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Christian Maier vs Gregory Israel
European Club Cup (2008), Kallithea GRE, rd 3, Oct-19
Sicilian Defense: French Variation. Westerinen Attack (B40)  ·  1-0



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Kibitzer's Corner
< Earlier Kibitzing  · PAGE 4 OF 4 ·  Later Kibitzing>
Jun-10-11  MiCrooks: Not a flawed combo exactly as it does lead to about the same White advantage as anything else, but it does so at the commitment of a piece requiring accurate play on both sides. It also gives Black the chance to screw up and walk into mate as he did in the game.

Objectively Qh5 is best. Most of the critical lines have been looked at...I saw that Scormus wanted to sack Ng6 on move 2...a bit a patience sir :)! After h6 Rad1 Bd6 (others are worse) THEN Ng6 works out even better.

Jun-10-11  Marmot PFL: This looks like a double bishop sac with Rd1 thrown in... helped by some awful defense by black, who seemed determined to play the whole game without his queen side pieces. 18... Qe8? is incredibly bad and Nd7 or Bd7 makes the win much harder to prove. for instance 18...Nd7 19 Rd3 Bh4 20 Rh3 Qg5 and white still has some work to do.
Premium Chessgames Member
  Once: <patzer2> The plot thickens!

When I first looked at this with Fritz, 16. Qh5 scored much highly than 16. Bxh7+. 16. Qh5 was scoring in the mid +2s and 16. Bxh7+ was duckeggs levelish. Conclusion: advantage 16. Qh5 as the best move and a spoiler puzzle.

But both you and Simon have shown that there is more to 16. Bxh7+ than ovoid equality.

I've since had Fritz chew on the position after 16. Bxh7+ Kxh7 17. Qh5+ Kg8 18. Rad1 Bd7 19. Rd3 e5

After 40 minutes, the eval has got to +1.67. That's a handy advantage for white, but not conclusive. And not yet as high as the original score for 16. Qh5.

The line that Fritzie is favouring right now is 20. Bxe5 Bh4 21. Rfd1 Re8. And at 45 minutes in, the eval has just taken a tumble to +1.37.

So I'm really not sure how to call this one. 16. Bxh7+ may not be the lemon that it first appeared, but it is taking a heck of a lot of silicon to try to find a win from it. The defence that black tried (18...Qe8) was certainly poor.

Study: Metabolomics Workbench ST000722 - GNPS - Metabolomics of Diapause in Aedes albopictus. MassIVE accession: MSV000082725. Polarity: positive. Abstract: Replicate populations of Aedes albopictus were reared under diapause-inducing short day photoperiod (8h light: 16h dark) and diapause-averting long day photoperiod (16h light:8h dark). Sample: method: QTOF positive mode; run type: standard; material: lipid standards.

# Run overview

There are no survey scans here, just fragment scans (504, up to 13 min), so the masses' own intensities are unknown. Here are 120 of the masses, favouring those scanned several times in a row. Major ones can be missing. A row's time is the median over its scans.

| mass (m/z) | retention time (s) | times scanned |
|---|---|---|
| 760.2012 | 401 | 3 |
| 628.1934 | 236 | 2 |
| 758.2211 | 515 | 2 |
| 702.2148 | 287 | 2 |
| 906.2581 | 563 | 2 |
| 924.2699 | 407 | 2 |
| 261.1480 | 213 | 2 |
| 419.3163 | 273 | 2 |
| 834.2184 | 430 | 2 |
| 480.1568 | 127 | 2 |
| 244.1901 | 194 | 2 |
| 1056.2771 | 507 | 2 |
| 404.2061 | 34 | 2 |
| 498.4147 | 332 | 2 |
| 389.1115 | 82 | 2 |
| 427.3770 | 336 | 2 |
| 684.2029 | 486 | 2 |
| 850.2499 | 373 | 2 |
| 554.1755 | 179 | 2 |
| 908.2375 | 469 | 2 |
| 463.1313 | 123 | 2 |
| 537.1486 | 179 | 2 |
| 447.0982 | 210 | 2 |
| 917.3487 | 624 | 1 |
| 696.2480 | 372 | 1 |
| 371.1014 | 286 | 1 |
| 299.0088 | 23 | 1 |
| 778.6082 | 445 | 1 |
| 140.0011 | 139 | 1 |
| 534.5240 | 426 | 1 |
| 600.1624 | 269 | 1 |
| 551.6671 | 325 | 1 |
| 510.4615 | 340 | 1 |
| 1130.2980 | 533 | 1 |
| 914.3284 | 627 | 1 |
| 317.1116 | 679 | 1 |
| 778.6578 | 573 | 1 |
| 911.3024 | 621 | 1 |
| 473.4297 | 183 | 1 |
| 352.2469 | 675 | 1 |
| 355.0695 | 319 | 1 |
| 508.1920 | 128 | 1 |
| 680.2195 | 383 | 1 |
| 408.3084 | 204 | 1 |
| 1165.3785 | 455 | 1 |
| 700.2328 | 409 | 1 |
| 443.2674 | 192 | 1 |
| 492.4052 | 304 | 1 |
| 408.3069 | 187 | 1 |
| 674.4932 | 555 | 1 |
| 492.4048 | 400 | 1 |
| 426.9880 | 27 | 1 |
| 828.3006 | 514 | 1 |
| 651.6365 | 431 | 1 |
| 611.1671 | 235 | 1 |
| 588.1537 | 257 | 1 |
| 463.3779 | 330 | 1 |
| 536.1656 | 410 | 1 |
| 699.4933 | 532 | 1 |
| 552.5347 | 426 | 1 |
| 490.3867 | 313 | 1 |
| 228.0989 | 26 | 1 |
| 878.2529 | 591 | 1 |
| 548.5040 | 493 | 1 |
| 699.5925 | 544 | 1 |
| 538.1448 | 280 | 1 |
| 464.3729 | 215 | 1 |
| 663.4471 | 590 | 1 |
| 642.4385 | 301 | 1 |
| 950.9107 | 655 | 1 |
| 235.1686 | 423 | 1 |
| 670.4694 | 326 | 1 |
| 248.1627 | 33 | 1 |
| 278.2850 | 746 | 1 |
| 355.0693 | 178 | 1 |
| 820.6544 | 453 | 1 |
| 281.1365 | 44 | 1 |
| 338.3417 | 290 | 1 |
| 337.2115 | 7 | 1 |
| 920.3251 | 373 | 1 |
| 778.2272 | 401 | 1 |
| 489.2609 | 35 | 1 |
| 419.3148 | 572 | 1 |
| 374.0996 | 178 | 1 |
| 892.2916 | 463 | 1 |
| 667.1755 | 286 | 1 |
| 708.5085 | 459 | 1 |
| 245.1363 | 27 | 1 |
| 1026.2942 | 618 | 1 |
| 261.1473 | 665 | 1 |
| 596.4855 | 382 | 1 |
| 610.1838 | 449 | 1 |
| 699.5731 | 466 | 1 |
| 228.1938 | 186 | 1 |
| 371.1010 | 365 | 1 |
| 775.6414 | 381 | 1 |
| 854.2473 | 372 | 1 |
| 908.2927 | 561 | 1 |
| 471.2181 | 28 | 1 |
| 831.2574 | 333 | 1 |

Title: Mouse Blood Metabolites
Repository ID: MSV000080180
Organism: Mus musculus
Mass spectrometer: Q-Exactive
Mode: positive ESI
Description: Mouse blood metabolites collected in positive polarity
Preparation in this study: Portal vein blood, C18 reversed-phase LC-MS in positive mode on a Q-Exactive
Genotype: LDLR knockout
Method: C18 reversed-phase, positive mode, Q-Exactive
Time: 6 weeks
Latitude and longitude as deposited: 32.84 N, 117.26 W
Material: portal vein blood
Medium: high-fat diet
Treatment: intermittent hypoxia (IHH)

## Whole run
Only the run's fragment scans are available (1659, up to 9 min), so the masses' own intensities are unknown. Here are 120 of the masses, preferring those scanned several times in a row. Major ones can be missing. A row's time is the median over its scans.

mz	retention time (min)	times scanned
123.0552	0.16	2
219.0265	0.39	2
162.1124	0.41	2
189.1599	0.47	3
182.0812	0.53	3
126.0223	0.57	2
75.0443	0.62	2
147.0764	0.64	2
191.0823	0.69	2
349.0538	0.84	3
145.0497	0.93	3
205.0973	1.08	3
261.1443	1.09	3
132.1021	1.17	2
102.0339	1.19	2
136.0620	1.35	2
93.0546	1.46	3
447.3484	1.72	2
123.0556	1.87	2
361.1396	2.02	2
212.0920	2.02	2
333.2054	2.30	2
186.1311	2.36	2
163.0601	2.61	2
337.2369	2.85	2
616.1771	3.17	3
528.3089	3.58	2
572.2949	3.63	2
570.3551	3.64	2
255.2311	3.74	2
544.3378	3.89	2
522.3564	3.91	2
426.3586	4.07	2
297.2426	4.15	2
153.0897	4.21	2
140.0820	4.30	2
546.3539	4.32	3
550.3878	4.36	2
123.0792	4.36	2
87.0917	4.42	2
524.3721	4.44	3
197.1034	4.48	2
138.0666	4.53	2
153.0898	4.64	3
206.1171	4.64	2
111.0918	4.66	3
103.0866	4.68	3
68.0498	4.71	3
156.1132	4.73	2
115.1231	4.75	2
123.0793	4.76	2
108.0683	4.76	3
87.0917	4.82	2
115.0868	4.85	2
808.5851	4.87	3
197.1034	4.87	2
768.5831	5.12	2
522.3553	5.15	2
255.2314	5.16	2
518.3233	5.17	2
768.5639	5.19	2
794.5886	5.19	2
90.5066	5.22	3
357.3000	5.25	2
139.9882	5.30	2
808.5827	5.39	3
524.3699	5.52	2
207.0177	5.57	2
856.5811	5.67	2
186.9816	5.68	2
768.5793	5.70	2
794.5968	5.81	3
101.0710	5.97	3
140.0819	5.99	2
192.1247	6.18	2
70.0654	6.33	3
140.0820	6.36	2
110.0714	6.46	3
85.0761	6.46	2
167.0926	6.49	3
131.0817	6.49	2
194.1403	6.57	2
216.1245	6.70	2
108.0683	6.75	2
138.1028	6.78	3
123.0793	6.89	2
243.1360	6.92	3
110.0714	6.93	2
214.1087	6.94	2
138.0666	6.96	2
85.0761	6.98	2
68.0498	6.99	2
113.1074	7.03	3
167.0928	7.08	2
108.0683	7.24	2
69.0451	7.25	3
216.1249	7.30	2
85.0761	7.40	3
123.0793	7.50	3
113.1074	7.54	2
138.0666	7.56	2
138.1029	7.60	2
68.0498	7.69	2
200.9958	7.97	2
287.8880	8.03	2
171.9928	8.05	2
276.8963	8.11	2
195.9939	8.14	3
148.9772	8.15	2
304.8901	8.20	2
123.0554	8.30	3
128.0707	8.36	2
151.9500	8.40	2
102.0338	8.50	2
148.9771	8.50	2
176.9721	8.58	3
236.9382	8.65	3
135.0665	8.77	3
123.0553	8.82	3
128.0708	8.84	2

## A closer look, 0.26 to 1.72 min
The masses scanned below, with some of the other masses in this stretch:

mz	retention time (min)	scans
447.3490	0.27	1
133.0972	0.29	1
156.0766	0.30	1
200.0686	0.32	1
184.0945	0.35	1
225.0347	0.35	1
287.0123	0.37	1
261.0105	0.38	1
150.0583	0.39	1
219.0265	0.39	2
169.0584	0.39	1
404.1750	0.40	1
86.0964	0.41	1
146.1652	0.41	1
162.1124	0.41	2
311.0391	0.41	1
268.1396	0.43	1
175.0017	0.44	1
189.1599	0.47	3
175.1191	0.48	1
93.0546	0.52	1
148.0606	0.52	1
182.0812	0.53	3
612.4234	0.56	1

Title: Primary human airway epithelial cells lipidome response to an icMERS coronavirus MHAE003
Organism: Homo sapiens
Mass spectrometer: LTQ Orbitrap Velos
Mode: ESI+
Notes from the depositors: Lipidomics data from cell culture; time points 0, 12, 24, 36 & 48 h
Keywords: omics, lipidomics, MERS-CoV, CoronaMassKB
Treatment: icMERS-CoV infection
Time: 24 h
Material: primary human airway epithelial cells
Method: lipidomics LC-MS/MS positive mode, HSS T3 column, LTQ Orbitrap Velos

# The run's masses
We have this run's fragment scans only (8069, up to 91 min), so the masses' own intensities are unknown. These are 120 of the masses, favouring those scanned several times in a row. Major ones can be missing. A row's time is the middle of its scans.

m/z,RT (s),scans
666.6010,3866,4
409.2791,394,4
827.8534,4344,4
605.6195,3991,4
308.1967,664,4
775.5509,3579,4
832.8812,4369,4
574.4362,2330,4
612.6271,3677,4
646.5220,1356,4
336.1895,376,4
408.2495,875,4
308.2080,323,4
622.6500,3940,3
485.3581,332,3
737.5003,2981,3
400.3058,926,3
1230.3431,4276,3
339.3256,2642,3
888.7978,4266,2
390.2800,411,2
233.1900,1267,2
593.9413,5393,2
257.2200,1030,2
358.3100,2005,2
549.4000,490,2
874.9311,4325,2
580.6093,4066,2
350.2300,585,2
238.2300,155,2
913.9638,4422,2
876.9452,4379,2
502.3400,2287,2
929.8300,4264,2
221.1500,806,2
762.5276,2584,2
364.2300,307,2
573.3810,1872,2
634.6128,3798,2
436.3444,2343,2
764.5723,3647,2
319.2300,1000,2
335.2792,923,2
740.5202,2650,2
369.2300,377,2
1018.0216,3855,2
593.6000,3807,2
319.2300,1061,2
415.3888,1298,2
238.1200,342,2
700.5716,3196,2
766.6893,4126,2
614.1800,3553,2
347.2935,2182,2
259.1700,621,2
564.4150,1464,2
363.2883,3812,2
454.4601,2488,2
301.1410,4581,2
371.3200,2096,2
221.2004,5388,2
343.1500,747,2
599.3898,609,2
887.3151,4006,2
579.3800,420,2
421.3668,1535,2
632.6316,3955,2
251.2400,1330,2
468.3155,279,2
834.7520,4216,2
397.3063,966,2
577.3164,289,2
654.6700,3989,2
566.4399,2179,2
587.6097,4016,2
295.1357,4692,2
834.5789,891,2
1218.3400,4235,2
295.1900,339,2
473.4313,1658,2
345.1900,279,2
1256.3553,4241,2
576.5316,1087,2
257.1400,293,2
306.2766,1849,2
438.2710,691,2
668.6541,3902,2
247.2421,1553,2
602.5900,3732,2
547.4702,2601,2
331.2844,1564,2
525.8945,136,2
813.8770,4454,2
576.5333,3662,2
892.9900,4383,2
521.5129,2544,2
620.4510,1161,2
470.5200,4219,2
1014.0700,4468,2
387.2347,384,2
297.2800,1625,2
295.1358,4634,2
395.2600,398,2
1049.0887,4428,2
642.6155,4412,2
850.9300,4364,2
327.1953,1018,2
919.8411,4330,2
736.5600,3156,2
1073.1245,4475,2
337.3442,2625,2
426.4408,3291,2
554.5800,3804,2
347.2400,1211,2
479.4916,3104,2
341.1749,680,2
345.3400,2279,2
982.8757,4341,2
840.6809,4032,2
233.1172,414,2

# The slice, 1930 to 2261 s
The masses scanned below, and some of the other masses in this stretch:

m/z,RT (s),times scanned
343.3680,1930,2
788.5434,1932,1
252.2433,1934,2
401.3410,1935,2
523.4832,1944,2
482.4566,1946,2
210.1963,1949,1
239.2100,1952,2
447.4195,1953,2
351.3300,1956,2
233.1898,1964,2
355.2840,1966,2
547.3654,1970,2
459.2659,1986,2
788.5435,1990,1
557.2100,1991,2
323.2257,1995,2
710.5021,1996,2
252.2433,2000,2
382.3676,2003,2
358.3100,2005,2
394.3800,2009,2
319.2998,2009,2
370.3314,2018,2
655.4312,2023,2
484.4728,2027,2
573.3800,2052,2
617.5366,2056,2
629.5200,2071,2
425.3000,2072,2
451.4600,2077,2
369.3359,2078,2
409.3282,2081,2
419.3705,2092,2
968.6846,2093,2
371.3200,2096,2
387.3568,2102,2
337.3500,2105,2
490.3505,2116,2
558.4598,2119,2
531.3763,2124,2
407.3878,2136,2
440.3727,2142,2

Hmm ... I really don't know. Did chessgames really intend us to use this amount of computing power to come to a conclusion on this one? Or did they think that 18....Bd7 refuted the 16. Bxh7+ sac?

Perhaps this is a spoiler spoiled?

Jun-10-11  Marmot PFL: <Objectively Qh5 is best.> I spent some time there but didn't find anything concrete after h6, or f5 though white has a big edge. In some lines the knight would like h5 as well. For instance 16 Nh5 g6 17 Qd2 Bg5 18 f4 Be7 19 Qc3 f6 20 fg6 looks very strong.
Jun-10-11  patzer2: <hedgeh0g: Only other defence I see is 19...e5> Yes! That's the one that puts up the most resistance.

After 19...e5 (diagram below)

click for larger view

White wins following 20. Bxe5 Bf6 21. Bxf6 Qxf6 22. Nd5! (diagram below),

click for larger view

when play might continue 22...Qd8

(22... Qh6 23. Qxh6 gxh6 24. Nc7 Bf5 25. Rg3+ Kh8 26. Nxa8 Rc8 27. Re3 Nd7 28. Rd1 Rxa8 29. Rd5 Bg4 30. Rd4 Nf6 31. Rf4 Rd8 32. h3 Kg7 33. Rg3 Rd1+ 34. Kh2 h5 35. c4 Kg6 36. c5 Kg5 37. Rc4 Kh6 38. hxg4 Nxg4+ 39. Rgxg4 hxg4 40. Rxg4 )

23. Re1 Re8 24. Rxe8+ Qxe8 25. Re3 Be6 26. Nc7 Qc8 27. Nxa8 Qxc2 28. h3 Qd2 29. Qc5 .

Jun-10-11  gofer: Black is quite under-developed with 4 pieces still on their original squares, white just has two. So the Bxh7+ sacrifice screams to be played, but is it sound?! Well it looks like black simply accepts and 16 Bxh7+ Kxh7 17 Qh5+ Kg8 it becomes obvious that Bxg7 needs to be played too and then white starts giving up rather too much material. So I then looked at 16 Bxg7! but even this seems a little complicated. 16 Bxg7 Kxg7 (17 Qg4+ Bg4 maybe its winning) 17 Qh5 f5 errr...

So I went back and looked at not giving up a bishop quite so readily!

<16 Qh5 ...>

16 ... g6 17 Nxg6 fxg6 18 Bxg6 Rf7 19 Bxf7+ Kf8 20 Qxh7 Bh4/Bg5 21 Rd1 mating

16 ... h6 17 Bxg7! Kxg7 18 Qe5+! (Kg8 Nh4 mating) f6 19 Qh4!

19 ... Qe8 20 Qg4+ Kh8 21 Ng6+ winning with a knight windmill

19 ... Rg8 20 Qg6+ Kf8 21 Qxh6+ (Rg7 22 Nh4 winning) Ke8 22 Bg6+ Kd7 23 Rad1+ Be6 24 Rxd6+ Kxd6 25 Rd1+ Kc7 26 Rxd8 Rxd8 27 h4 winning)

<16 ... f5>
<17 Rfe1 ...>

the weakness of Pe6 is enough to win. One such variation is...

<17 ... Qe8>
<18 Qxe8 Rxe8>
<19 Nxe6 Bxe6>
<20 Rxe6 g6>

Black's act of saving Pf5 creates huge longterm problems...

<21 Bc4 Kf8>